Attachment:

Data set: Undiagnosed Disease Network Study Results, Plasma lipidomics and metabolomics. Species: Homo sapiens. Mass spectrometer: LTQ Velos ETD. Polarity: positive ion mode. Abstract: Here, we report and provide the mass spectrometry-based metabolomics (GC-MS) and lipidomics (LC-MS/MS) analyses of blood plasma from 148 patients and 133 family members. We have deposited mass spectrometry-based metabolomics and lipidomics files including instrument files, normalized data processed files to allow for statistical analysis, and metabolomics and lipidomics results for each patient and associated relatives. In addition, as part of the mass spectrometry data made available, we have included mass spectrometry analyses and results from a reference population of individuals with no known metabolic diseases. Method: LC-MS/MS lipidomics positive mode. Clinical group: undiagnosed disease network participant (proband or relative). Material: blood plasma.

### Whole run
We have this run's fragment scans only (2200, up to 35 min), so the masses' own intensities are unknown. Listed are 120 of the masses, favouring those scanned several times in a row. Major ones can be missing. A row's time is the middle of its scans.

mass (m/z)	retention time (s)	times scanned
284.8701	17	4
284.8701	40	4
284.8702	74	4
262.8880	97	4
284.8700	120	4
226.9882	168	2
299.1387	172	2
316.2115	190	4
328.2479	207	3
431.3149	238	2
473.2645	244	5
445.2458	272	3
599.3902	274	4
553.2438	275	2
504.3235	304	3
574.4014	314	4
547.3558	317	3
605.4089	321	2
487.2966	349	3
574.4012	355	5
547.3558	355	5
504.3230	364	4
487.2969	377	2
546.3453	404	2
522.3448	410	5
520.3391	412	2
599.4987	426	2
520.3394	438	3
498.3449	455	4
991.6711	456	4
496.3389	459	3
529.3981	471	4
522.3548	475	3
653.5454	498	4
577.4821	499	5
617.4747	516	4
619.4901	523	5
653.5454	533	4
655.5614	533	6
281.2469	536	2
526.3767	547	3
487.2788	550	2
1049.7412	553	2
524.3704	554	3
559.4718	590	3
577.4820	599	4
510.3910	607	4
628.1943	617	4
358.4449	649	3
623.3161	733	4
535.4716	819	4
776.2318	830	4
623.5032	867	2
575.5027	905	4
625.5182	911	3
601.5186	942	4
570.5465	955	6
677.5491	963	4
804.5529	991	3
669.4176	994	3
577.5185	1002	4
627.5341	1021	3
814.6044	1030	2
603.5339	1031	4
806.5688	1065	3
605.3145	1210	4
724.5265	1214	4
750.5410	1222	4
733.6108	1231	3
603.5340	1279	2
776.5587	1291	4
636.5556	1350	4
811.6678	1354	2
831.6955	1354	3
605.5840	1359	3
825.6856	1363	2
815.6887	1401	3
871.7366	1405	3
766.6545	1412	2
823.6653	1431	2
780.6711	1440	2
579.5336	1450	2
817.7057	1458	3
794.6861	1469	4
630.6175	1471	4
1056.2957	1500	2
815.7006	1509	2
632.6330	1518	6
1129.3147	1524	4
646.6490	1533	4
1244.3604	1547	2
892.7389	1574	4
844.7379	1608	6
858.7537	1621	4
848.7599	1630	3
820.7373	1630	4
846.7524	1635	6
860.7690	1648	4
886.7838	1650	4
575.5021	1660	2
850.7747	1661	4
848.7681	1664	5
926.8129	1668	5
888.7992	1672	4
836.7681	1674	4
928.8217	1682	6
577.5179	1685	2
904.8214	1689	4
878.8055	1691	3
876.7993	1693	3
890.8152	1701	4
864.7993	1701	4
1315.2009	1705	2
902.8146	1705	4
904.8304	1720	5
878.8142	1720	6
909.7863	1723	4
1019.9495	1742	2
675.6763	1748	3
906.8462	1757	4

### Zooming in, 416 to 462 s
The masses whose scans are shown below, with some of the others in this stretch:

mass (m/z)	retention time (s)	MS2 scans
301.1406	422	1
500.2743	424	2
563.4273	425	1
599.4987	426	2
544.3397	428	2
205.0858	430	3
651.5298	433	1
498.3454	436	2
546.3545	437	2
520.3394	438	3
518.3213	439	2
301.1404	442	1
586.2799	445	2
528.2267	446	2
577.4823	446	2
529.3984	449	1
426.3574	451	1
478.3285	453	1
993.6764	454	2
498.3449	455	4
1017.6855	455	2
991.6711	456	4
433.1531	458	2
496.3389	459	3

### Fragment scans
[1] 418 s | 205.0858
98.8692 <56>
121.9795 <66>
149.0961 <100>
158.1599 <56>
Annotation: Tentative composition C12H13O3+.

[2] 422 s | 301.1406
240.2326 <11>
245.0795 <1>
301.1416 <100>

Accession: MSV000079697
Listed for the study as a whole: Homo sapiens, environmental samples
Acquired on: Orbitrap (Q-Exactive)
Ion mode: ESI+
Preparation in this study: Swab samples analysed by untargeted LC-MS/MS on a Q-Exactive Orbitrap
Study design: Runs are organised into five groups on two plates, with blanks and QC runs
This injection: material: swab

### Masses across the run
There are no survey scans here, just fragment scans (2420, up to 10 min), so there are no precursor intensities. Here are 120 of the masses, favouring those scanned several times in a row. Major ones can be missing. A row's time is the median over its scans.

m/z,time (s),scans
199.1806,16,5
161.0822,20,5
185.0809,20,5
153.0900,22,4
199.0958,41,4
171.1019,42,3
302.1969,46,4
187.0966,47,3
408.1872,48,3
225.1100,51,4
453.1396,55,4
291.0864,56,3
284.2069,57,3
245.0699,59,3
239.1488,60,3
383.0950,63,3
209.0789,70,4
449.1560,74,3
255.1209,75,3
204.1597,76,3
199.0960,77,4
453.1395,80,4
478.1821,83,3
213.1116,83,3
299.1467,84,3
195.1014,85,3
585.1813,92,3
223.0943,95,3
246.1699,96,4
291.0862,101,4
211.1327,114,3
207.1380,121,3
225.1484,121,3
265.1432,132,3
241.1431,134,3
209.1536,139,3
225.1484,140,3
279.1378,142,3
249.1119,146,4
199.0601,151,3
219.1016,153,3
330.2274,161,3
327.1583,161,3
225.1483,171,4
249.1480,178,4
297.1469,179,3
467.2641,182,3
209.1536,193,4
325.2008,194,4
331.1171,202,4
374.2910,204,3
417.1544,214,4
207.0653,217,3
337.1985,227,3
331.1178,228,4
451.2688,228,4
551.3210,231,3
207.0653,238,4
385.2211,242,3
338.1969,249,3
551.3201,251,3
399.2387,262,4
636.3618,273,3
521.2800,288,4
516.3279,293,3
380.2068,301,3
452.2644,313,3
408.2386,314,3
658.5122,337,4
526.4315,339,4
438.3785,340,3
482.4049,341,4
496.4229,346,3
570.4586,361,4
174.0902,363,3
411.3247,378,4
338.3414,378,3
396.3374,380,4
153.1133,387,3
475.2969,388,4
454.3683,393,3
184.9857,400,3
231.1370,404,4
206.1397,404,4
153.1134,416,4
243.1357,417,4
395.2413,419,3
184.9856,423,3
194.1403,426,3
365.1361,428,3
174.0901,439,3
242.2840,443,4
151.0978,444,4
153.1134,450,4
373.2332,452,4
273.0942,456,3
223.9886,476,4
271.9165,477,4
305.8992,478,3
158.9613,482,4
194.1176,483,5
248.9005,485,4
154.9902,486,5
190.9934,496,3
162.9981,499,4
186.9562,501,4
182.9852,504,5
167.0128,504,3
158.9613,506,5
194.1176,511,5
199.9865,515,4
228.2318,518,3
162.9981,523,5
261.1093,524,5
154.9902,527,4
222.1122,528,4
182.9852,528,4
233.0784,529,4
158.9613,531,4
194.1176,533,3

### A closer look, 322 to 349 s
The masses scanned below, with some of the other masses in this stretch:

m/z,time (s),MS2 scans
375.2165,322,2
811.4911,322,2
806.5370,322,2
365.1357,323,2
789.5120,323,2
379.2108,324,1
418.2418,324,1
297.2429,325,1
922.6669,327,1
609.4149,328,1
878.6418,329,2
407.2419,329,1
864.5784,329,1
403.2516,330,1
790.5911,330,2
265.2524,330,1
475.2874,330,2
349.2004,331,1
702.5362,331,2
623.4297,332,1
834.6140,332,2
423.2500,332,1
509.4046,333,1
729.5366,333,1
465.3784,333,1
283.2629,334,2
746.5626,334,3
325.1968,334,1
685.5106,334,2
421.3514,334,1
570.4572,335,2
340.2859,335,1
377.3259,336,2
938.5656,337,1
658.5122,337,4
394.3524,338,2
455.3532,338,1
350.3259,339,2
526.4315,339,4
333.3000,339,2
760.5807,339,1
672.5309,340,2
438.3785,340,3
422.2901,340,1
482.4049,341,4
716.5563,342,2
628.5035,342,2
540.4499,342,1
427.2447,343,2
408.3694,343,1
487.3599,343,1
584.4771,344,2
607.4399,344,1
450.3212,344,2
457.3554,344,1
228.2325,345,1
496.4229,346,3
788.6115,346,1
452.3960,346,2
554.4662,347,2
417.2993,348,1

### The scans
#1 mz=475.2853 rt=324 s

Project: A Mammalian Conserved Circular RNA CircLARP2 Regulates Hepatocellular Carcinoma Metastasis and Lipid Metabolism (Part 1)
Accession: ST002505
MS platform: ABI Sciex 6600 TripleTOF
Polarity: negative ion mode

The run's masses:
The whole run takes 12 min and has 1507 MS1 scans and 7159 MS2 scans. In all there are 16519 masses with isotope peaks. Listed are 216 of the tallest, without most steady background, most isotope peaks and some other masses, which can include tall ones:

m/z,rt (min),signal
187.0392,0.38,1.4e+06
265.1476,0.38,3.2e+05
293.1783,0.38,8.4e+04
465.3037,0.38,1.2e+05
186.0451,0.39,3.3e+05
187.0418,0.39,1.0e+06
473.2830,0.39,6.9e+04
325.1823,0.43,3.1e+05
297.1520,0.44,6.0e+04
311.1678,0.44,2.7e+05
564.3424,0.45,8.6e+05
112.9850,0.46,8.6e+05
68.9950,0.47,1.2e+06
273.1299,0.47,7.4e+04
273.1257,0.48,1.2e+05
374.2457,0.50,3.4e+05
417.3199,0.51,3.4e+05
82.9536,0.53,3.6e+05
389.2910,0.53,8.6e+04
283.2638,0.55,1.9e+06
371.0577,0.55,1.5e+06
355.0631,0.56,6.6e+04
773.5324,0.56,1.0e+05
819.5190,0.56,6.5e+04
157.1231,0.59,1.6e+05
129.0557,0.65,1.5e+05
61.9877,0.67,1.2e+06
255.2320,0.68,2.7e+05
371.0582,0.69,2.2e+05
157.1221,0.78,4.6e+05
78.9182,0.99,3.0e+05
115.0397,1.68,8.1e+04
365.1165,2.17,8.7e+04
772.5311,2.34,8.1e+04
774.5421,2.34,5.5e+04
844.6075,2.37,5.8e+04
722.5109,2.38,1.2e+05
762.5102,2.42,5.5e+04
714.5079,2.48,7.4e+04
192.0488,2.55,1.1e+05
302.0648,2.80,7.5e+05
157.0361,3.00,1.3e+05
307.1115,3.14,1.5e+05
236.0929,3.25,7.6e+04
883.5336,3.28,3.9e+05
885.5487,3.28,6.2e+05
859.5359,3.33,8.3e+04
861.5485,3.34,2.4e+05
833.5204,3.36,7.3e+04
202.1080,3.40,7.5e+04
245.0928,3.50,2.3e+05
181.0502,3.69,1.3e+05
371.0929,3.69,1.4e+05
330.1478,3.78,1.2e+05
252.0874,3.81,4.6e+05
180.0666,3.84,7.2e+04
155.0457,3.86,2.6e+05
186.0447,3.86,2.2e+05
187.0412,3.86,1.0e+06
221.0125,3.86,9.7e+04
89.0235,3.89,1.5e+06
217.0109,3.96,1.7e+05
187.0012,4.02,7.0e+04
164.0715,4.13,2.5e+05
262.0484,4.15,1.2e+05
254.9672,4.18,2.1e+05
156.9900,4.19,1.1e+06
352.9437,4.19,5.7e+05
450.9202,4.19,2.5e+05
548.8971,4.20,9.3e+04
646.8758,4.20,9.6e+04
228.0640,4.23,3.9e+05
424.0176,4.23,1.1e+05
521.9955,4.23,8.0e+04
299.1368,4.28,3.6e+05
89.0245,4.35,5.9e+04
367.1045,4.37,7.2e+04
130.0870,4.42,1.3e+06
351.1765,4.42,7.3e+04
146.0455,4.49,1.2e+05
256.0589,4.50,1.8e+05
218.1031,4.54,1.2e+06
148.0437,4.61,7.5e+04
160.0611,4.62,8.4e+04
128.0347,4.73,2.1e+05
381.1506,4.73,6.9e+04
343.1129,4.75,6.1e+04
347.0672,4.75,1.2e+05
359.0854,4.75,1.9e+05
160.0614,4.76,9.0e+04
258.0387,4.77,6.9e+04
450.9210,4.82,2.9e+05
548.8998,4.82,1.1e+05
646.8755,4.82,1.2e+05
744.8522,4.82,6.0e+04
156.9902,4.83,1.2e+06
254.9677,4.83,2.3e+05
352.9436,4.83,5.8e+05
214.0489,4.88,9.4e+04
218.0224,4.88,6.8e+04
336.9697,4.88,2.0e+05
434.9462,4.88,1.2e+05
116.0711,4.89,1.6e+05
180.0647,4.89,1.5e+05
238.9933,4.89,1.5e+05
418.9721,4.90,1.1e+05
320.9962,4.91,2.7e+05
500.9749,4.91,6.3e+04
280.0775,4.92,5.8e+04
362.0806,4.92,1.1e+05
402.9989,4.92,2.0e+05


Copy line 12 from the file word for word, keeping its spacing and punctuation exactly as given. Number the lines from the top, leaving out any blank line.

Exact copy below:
316.2115	190	4